Assistant Professor of Law
“To study remedies is to understand why litigants care about the legal system and why the legal system exists. It is to study what kinds of claims matter, why they matter, when, where, and how they are rewarded with various kinds of judicial relief, by whom. The field of remedies is necessarily about the law’s forgotten, vulnerable, disenfranchised, and uncared-for peoples. They have often long been denied remedies of various sorts because the legal system has refused to honor their suffering with grants of remedial relief.”
Duane Rudolph’s work focuses on the continuing power of remedies in United States law, specifically the branch of American remedies law known as the equitable remedy, which is at least half of the American remedies system. As it draws on his training in the humanities, his work is interdisciplinary, and he argues in favor of the inherent human dignity of marginalized and disenfranchised peoples in American remedies law, both in its equitable and legal aspects. His work mainly focuses on labor-and-employment, property, water-rights, and torts cases. His work has argued in favor of women’s rights, the rights of religious minorities, of those with disabilities, and of organized labor, among others.
Duane Rudolph has taught American law at the University of Maine School of Law (Civil Procedure, Conflict of Laws, Remedies, and Topics in Legal Practice), at Harvard Law School (water law), and at Peking University School of Transnational Law (Torts), to which he has returned. In addition, he has served as the Reginald F. Lewis Fellow for Law Teaching at Harvard Law School, has been a peer reviewer for Cambridge University Press, and has practiced American law at law firms in New York City. He has also been an intern at a public-interest organization in Boston, Massachusetts. In the humanities, he has taught at the University of Hawai’i at Manoa, at Cornell University, and at the Université Paris XII Val-de-Marne.
- Torts I (two sections)
- Torts II (two sections)
- Of Moral Outrage in Judicial Opinions,26 Wm. & Mary J. of Race, Gender, and Soc. Just.(2020)
- When Should Water Belong to the Public?,2019 Mich. State L. Rev. 1389 (2019) (invited)
- Workers, Dignity, and Equitable Tolling,15 Nw. J. Hum. Rts. 126(2017)
- Why Prior Appropriation Needs Equity,18 U. Denv. Water L. Rev. 348(2015)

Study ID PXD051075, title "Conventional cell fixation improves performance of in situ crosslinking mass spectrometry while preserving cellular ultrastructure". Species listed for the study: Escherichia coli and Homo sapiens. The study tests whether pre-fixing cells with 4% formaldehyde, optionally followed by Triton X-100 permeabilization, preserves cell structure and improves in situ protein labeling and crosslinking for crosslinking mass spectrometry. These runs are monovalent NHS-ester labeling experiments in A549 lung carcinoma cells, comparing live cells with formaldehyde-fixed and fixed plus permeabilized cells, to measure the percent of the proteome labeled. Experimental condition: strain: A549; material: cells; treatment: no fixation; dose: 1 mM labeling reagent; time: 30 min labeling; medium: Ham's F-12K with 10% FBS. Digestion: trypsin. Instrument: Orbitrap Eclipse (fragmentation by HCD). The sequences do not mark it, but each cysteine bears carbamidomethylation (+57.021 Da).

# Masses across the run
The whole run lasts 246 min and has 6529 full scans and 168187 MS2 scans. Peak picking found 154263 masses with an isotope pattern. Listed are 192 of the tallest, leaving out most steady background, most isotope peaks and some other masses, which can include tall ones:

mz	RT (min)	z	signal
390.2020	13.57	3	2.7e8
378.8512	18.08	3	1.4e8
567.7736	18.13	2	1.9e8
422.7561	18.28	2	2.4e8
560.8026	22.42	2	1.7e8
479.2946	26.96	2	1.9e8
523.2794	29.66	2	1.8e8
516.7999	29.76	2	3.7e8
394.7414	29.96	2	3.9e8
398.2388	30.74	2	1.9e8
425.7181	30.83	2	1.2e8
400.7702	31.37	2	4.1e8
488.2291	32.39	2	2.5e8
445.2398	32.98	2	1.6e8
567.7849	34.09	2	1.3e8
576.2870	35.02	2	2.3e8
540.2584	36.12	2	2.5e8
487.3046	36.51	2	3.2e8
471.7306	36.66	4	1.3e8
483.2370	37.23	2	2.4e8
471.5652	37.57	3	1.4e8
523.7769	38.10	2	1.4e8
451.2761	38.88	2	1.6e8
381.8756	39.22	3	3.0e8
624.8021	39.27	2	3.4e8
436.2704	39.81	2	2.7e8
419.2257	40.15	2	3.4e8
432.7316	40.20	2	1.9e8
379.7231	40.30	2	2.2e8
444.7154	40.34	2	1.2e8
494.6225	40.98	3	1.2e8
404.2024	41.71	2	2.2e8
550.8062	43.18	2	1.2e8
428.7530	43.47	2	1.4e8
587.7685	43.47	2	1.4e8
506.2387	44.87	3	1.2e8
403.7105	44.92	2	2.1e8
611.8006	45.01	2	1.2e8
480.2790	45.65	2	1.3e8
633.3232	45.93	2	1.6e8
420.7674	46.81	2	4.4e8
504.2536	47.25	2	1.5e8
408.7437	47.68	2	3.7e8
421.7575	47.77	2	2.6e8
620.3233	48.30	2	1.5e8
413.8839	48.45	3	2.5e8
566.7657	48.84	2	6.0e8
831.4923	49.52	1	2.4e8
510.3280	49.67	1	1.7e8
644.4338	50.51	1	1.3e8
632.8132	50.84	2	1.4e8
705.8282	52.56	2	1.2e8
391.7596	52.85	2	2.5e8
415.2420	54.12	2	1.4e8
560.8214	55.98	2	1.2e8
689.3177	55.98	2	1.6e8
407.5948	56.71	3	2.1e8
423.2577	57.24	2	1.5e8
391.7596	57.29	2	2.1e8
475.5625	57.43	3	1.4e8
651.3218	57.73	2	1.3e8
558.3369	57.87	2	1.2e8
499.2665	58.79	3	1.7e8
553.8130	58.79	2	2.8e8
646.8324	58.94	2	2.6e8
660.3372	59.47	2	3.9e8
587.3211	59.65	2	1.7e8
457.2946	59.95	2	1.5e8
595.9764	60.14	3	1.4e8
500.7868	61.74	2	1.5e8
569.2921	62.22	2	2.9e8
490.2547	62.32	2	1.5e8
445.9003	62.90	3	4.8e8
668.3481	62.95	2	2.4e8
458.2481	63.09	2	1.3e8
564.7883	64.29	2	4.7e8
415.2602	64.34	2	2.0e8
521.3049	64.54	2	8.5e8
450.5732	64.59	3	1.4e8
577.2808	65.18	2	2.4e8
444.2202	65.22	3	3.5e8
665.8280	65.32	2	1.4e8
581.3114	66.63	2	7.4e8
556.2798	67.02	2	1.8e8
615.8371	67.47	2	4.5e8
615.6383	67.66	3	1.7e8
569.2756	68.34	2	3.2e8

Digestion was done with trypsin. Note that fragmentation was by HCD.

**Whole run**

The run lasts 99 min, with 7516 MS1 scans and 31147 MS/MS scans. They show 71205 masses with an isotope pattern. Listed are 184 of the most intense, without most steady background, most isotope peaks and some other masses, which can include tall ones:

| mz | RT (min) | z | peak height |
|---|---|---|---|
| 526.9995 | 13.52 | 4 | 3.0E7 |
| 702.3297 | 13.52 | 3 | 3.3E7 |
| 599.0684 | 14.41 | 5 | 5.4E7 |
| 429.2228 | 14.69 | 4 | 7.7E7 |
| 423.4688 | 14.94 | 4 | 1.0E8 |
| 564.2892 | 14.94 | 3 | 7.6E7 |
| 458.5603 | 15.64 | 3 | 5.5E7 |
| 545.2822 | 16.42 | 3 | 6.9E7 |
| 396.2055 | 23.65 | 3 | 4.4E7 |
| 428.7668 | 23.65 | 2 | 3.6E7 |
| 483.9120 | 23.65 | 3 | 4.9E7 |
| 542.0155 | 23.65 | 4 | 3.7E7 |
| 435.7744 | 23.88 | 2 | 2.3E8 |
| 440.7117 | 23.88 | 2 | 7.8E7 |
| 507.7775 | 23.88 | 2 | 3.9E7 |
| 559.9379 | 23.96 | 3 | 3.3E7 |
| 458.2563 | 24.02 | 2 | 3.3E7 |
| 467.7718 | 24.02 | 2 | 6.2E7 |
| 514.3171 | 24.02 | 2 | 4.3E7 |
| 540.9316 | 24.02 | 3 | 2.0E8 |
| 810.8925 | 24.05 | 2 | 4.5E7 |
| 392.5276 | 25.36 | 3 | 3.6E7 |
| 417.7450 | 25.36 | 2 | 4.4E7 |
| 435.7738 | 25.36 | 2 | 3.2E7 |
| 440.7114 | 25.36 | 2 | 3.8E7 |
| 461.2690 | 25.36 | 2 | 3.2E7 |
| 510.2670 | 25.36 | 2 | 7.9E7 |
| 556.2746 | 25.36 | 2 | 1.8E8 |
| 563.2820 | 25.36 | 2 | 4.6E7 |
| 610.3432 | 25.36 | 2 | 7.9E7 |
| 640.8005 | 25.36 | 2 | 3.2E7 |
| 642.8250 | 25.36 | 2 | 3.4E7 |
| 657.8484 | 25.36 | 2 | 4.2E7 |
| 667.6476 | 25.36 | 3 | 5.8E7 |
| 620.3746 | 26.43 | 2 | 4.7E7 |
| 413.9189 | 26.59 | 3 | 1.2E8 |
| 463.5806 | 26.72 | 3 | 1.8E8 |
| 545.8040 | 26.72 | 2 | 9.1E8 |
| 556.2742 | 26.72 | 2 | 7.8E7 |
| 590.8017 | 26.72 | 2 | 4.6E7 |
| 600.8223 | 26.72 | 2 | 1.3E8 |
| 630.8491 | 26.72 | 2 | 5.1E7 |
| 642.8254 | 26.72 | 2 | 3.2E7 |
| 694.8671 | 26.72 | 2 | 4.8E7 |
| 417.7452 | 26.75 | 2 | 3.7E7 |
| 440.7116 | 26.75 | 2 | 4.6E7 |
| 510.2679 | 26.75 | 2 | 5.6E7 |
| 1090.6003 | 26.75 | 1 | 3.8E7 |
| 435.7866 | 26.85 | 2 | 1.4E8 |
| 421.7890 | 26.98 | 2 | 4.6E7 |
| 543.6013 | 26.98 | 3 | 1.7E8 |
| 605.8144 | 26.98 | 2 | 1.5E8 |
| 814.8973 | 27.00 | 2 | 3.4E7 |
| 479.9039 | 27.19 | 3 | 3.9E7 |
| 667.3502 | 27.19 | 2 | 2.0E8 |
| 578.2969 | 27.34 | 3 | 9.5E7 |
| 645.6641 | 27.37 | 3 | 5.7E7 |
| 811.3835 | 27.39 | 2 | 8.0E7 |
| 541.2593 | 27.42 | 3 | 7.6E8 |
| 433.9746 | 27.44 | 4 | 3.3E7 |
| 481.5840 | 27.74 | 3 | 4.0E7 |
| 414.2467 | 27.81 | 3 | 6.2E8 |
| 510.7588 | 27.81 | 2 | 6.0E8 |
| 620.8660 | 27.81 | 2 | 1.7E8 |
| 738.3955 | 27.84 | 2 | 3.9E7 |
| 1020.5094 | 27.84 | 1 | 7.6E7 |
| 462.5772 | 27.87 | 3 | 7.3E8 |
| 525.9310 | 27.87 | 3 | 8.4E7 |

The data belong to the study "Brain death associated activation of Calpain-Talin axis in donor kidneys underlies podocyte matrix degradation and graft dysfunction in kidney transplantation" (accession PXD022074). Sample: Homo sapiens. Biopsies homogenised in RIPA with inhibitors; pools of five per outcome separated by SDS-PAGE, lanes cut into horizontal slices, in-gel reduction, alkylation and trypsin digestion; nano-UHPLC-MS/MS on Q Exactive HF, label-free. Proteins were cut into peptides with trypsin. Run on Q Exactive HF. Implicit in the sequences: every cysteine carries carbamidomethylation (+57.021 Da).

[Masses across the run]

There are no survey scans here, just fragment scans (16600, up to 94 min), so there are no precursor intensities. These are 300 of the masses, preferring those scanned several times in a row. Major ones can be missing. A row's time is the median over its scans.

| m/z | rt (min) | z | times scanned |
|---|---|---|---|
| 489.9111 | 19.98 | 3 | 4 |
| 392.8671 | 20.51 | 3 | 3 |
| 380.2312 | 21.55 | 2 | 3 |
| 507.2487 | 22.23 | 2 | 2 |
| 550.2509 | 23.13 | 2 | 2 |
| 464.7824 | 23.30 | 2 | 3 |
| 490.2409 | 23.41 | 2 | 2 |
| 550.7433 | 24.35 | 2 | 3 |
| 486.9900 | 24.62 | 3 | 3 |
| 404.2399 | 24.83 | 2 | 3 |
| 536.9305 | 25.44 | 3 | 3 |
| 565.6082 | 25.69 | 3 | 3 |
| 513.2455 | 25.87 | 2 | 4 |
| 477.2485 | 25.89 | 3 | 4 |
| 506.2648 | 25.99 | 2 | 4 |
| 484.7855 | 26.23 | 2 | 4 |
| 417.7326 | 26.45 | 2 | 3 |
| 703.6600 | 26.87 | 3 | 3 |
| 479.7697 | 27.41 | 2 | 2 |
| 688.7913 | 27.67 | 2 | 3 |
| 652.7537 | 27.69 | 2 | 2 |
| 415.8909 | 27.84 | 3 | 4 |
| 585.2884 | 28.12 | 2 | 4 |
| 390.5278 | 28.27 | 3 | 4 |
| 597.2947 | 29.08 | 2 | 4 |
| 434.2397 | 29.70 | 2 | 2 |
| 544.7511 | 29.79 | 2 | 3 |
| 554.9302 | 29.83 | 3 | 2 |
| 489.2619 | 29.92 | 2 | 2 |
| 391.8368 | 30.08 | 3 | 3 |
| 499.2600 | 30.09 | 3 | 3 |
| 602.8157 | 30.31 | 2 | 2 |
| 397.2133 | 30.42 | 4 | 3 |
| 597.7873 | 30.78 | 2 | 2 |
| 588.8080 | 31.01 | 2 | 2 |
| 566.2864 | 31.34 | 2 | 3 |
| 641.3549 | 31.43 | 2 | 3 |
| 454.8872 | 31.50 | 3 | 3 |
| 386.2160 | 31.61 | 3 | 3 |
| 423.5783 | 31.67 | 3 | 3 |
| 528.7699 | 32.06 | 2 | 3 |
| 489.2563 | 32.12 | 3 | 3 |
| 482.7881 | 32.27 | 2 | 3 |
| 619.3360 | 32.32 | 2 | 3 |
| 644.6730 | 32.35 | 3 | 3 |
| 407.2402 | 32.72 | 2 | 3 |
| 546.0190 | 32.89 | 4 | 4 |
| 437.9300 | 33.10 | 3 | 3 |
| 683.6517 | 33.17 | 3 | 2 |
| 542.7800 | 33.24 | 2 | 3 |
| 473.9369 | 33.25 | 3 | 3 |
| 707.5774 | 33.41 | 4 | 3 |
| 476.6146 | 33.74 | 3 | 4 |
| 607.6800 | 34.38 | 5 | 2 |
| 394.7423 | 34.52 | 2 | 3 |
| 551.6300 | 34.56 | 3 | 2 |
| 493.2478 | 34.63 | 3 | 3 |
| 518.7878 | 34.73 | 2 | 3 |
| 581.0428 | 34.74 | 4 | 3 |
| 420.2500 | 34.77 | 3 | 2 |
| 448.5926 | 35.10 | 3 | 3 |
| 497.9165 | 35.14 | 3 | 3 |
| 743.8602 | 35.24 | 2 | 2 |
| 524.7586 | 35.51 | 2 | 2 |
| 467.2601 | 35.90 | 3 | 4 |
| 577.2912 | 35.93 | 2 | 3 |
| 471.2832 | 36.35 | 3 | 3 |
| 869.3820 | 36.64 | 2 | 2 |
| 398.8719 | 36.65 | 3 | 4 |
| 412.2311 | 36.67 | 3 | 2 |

- How Violence Killed an American Labor Union,67 Rutgers U. L. Rev. 1407 (2015)
- How Equity and Custom Transformed American Waste Law, 2 Prop. L. J.1 (2015)
- Rereading Rabelais’ Sacred Noise, 29 Renaissance et Réforme/ Renaissance and Reformation 23 (2005).
- Book Review, 31 Biography 2 (2008) (reviewing Franz Posset, Renaissance Monks: Monastic Humanism in Six Biographical Sketches (2004)).
- Book Review, 28 Biography 2 (2005) (reviewing Andrea Frisch, The Invention of the Eyewitness: Witnessing and Testimony in Early Modern France (2005)).
- Denis Crouzet, A Law of Difference in the History of Difference: The First Edict of “Tolerance,” in Religious Differences in France: Past and Present (Kathleen Perry Long ed., Duane Rudolph, trans., 2006).
- Christian Jouhaud, Religion and Politics in France during the Period of the Edict of Nantes (1598-1695), in Religious Differences in France: Past and Present (Kathleen Perry Long ed., Duane Rudolph, trans., 2006).
Harvard Law School, J.D., 2011
Inaugural Winner, Student Paper Prize in Political Economy. Vorenberg Equal Justice Fellowship recipient.
Cornell University, Ph.D., 2005
Inaugural Winner, Award for Outstanding Service as a Graduate Teaching Assistant. Sage Fellowship for Graduate Study.
Cornell University, M.A., 2001
University of Zimbabwe, B.A. First Class Honours, 1997
Full scholarship recipient from the French Government to study in La Réunion, France
Full scholarship recipient from the Portuguese Government to study in Maputo, Mozambique
Study Abroad: Bryn Mawr College, Institut d’Études Françaises d’Avignon, France, Summer 2000
Full scholarship recipient